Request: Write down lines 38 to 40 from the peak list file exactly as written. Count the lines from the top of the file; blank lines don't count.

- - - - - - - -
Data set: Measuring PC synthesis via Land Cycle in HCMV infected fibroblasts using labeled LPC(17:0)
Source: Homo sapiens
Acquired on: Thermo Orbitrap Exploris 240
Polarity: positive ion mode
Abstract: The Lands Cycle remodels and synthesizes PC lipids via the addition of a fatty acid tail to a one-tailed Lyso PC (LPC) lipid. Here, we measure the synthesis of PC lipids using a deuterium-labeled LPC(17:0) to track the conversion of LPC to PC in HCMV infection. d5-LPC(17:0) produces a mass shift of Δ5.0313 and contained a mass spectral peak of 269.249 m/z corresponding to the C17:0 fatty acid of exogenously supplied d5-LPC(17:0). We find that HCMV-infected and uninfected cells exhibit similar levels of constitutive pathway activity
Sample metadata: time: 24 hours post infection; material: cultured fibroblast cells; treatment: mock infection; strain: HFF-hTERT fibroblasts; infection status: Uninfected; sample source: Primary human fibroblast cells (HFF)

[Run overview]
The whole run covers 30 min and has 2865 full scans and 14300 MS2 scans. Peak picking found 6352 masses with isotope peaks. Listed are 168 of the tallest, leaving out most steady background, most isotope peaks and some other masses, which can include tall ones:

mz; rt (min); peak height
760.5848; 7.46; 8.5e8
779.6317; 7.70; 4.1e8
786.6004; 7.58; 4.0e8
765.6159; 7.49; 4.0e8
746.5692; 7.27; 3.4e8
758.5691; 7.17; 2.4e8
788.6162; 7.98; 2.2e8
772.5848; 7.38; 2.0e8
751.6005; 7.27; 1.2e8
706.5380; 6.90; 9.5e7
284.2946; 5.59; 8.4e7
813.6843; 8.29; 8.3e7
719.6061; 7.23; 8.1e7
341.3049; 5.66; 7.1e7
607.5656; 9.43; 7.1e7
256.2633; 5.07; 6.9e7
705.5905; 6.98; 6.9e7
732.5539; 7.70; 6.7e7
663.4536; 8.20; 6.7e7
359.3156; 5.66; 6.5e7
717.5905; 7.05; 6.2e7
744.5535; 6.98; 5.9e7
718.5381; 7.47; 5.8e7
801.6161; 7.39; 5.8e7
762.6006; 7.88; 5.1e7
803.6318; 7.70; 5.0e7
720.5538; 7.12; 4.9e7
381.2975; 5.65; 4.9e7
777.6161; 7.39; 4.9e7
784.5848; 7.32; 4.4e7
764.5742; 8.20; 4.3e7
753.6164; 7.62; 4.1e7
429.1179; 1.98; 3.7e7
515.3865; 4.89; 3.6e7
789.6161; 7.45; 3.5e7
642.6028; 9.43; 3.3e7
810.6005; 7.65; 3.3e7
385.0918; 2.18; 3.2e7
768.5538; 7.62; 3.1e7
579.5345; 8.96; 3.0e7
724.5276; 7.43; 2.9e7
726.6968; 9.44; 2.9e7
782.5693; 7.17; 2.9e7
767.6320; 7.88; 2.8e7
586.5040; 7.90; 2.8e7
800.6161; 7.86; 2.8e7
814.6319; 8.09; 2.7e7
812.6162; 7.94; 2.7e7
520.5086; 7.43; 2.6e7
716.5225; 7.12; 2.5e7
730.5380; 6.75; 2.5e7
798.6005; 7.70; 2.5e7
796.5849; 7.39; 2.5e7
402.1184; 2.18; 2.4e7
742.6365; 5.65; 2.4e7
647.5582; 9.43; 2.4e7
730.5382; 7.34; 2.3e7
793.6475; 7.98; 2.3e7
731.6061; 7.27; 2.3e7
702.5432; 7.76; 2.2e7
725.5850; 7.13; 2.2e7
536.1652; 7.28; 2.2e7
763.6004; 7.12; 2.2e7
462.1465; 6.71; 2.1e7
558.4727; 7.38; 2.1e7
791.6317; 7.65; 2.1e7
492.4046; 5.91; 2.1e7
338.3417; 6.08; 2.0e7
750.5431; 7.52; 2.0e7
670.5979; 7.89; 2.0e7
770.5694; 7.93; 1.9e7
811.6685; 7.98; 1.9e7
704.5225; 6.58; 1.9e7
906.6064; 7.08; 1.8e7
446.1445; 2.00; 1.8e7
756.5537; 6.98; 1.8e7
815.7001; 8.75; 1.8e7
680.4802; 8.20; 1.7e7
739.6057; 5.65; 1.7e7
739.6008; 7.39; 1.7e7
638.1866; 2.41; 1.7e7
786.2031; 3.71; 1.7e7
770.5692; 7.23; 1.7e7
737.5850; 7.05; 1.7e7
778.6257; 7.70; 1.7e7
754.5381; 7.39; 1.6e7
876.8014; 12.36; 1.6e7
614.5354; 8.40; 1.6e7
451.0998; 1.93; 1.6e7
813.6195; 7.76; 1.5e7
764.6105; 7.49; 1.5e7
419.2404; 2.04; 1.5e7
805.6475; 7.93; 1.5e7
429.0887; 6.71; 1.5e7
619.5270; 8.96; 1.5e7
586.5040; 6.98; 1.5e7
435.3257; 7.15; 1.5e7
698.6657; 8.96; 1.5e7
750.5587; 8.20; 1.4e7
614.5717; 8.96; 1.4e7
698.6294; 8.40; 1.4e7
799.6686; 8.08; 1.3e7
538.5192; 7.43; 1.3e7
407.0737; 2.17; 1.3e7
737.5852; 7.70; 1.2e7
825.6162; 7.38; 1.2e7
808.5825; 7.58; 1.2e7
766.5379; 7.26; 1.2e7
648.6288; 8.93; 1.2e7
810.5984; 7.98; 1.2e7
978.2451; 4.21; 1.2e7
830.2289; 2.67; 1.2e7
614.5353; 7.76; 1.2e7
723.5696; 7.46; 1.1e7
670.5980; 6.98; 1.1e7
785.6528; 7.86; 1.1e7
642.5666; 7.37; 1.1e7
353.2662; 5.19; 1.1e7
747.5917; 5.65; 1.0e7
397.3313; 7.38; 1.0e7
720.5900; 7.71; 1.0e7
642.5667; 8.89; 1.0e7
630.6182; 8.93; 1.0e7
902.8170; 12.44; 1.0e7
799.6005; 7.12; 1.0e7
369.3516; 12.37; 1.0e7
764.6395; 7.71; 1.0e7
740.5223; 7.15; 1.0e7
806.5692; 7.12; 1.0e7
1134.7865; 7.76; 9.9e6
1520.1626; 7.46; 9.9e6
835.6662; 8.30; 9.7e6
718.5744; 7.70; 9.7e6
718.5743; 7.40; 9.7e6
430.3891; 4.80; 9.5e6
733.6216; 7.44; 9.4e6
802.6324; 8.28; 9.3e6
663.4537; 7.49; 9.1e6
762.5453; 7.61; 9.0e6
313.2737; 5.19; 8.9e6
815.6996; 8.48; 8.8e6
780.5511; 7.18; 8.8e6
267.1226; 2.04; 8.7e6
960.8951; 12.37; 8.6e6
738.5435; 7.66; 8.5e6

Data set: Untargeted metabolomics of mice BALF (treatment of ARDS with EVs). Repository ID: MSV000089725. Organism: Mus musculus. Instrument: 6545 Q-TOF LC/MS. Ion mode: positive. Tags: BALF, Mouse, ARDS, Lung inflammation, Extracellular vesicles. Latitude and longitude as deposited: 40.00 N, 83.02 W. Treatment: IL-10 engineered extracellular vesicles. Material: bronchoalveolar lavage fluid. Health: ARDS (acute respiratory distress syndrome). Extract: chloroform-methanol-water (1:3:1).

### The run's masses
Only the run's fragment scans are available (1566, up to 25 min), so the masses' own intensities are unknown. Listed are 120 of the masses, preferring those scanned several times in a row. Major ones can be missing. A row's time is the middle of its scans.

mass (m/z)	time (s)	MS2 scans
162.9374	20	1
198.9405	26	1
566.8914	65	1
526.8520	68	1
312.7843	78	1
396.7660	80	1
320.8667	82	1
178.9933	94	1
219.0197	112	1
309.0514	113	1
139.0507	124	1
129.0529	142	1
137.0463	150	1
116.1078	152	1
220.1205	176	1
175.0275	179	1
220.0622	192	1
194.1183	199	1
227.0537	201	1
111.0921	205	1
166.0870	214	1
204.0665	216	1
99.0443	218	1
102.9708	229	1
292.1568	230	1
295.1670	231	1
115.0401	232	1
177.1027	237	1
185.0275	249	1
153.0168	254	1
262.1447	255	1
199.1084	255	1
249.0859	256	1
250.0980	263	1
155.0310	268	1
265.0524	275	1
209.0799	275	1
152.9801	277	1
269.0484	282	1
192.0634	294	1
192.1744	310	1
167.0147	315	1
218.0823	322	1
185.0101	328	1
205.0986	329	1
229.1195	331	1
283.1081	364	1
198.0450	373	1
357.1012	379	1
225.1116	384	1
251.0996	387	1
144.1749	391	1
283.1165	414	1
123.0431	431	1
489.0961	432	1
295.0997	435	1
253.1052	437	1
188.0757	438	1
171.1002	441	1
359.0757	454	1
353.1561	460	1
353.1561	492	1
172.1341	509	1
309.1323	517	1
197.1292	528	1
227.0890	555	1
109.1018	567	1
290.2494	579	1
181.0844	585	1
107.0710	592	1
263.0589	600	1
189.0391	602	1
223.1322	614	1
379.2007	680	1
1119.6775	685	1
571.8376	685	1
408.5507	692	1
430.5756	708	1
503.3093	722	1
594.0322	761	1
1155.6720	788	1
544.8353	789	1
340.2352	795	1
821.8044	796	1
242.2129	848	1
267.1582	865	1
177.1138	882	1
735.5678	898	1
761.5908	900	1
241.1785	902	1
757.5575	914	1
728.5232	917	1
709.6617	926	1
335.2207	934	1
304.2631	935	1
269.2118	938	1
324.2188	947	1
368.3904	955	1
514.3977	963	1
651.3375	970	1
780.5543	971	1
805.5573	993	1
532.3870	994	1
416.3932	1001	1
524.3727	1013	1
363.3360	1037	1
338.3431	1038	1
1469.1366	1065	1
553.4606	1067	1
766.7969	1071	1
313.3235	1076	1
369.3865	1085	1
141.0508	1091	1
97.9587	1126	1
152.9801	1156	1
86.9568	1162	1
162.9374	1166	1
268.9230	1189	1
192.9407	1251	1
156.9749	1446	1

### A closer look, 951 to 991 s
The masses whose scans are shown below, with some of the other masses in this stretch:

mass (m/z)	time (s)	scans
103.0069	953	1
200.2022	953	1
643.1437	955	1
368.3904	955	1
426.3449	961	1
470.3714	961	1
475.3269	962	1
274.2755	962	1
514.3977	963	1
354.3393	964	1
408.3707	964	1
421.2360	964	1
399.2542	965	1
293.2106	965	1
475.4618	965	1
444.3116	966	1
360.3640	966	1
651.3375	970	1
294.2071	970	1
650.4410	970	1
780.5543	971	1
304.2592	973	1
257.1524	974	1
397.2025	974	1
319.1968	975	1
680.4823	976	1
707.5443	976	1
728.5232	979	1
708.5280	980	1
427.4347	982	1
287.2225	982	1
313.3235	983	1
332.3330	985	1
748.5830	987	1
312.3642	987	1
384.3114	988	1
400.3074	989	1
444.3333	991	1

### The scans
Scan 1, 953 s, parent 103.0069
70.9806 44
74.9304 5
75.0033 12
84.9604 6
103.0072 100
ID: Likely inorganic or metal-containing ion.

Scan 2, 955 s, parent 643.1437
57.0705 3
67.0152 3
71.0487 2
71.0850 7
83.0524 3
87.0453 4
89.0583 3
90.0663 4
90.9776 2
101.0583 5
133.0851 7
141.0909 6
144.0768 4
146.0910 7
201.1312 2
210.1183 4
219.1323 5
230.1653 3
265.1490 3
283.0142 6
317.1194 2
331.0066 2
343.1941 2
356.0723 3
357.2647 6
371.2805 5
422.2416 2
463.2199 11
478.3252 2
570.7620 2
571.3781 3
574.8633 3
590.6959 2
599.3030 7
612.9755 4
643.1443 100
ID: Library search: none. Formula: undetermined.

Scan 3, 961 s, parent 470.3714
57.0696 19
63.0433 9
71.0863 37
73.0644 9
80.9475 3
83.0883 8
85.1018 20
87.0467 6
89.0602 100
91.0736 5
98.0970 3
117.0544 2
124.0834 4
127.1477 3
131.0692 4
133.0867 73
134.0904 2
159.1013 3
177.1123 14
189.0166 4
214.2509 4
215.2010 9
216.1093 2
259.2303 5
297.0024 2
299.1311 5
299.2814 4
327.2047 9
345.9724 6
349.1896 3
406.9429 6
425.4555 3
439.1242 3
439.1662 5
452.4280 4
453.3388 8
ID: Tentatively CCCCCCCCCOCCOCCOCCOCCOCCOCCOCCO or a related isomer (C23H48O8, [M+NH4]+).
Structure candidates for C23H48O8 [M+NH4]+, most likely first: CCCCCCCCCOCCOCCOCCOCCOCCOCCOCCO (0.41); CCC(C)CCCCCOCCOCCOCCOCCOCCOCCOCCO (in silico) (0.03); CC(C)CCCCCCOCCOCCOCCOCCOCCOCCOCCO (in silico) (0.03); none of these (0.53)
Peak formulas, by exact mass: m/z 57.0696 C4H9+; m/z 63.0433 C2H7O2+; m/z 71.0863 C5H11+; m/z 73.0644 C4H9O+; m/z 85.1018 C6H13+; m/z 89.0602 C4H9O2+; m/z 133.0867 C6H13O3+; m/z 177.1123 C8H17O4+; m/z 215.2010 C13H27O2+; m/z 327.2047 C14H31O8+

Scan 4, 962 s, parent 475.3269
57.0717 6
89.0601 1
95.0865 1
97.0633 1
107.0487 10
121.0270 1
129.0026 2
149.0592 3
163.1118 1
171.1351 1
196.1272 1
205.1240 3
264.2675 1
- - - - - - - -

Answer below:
777.6161; 7.39; 4.9e7
784.5848; 7.32; 4.4e7
764.5742; 8.20; 4.3e7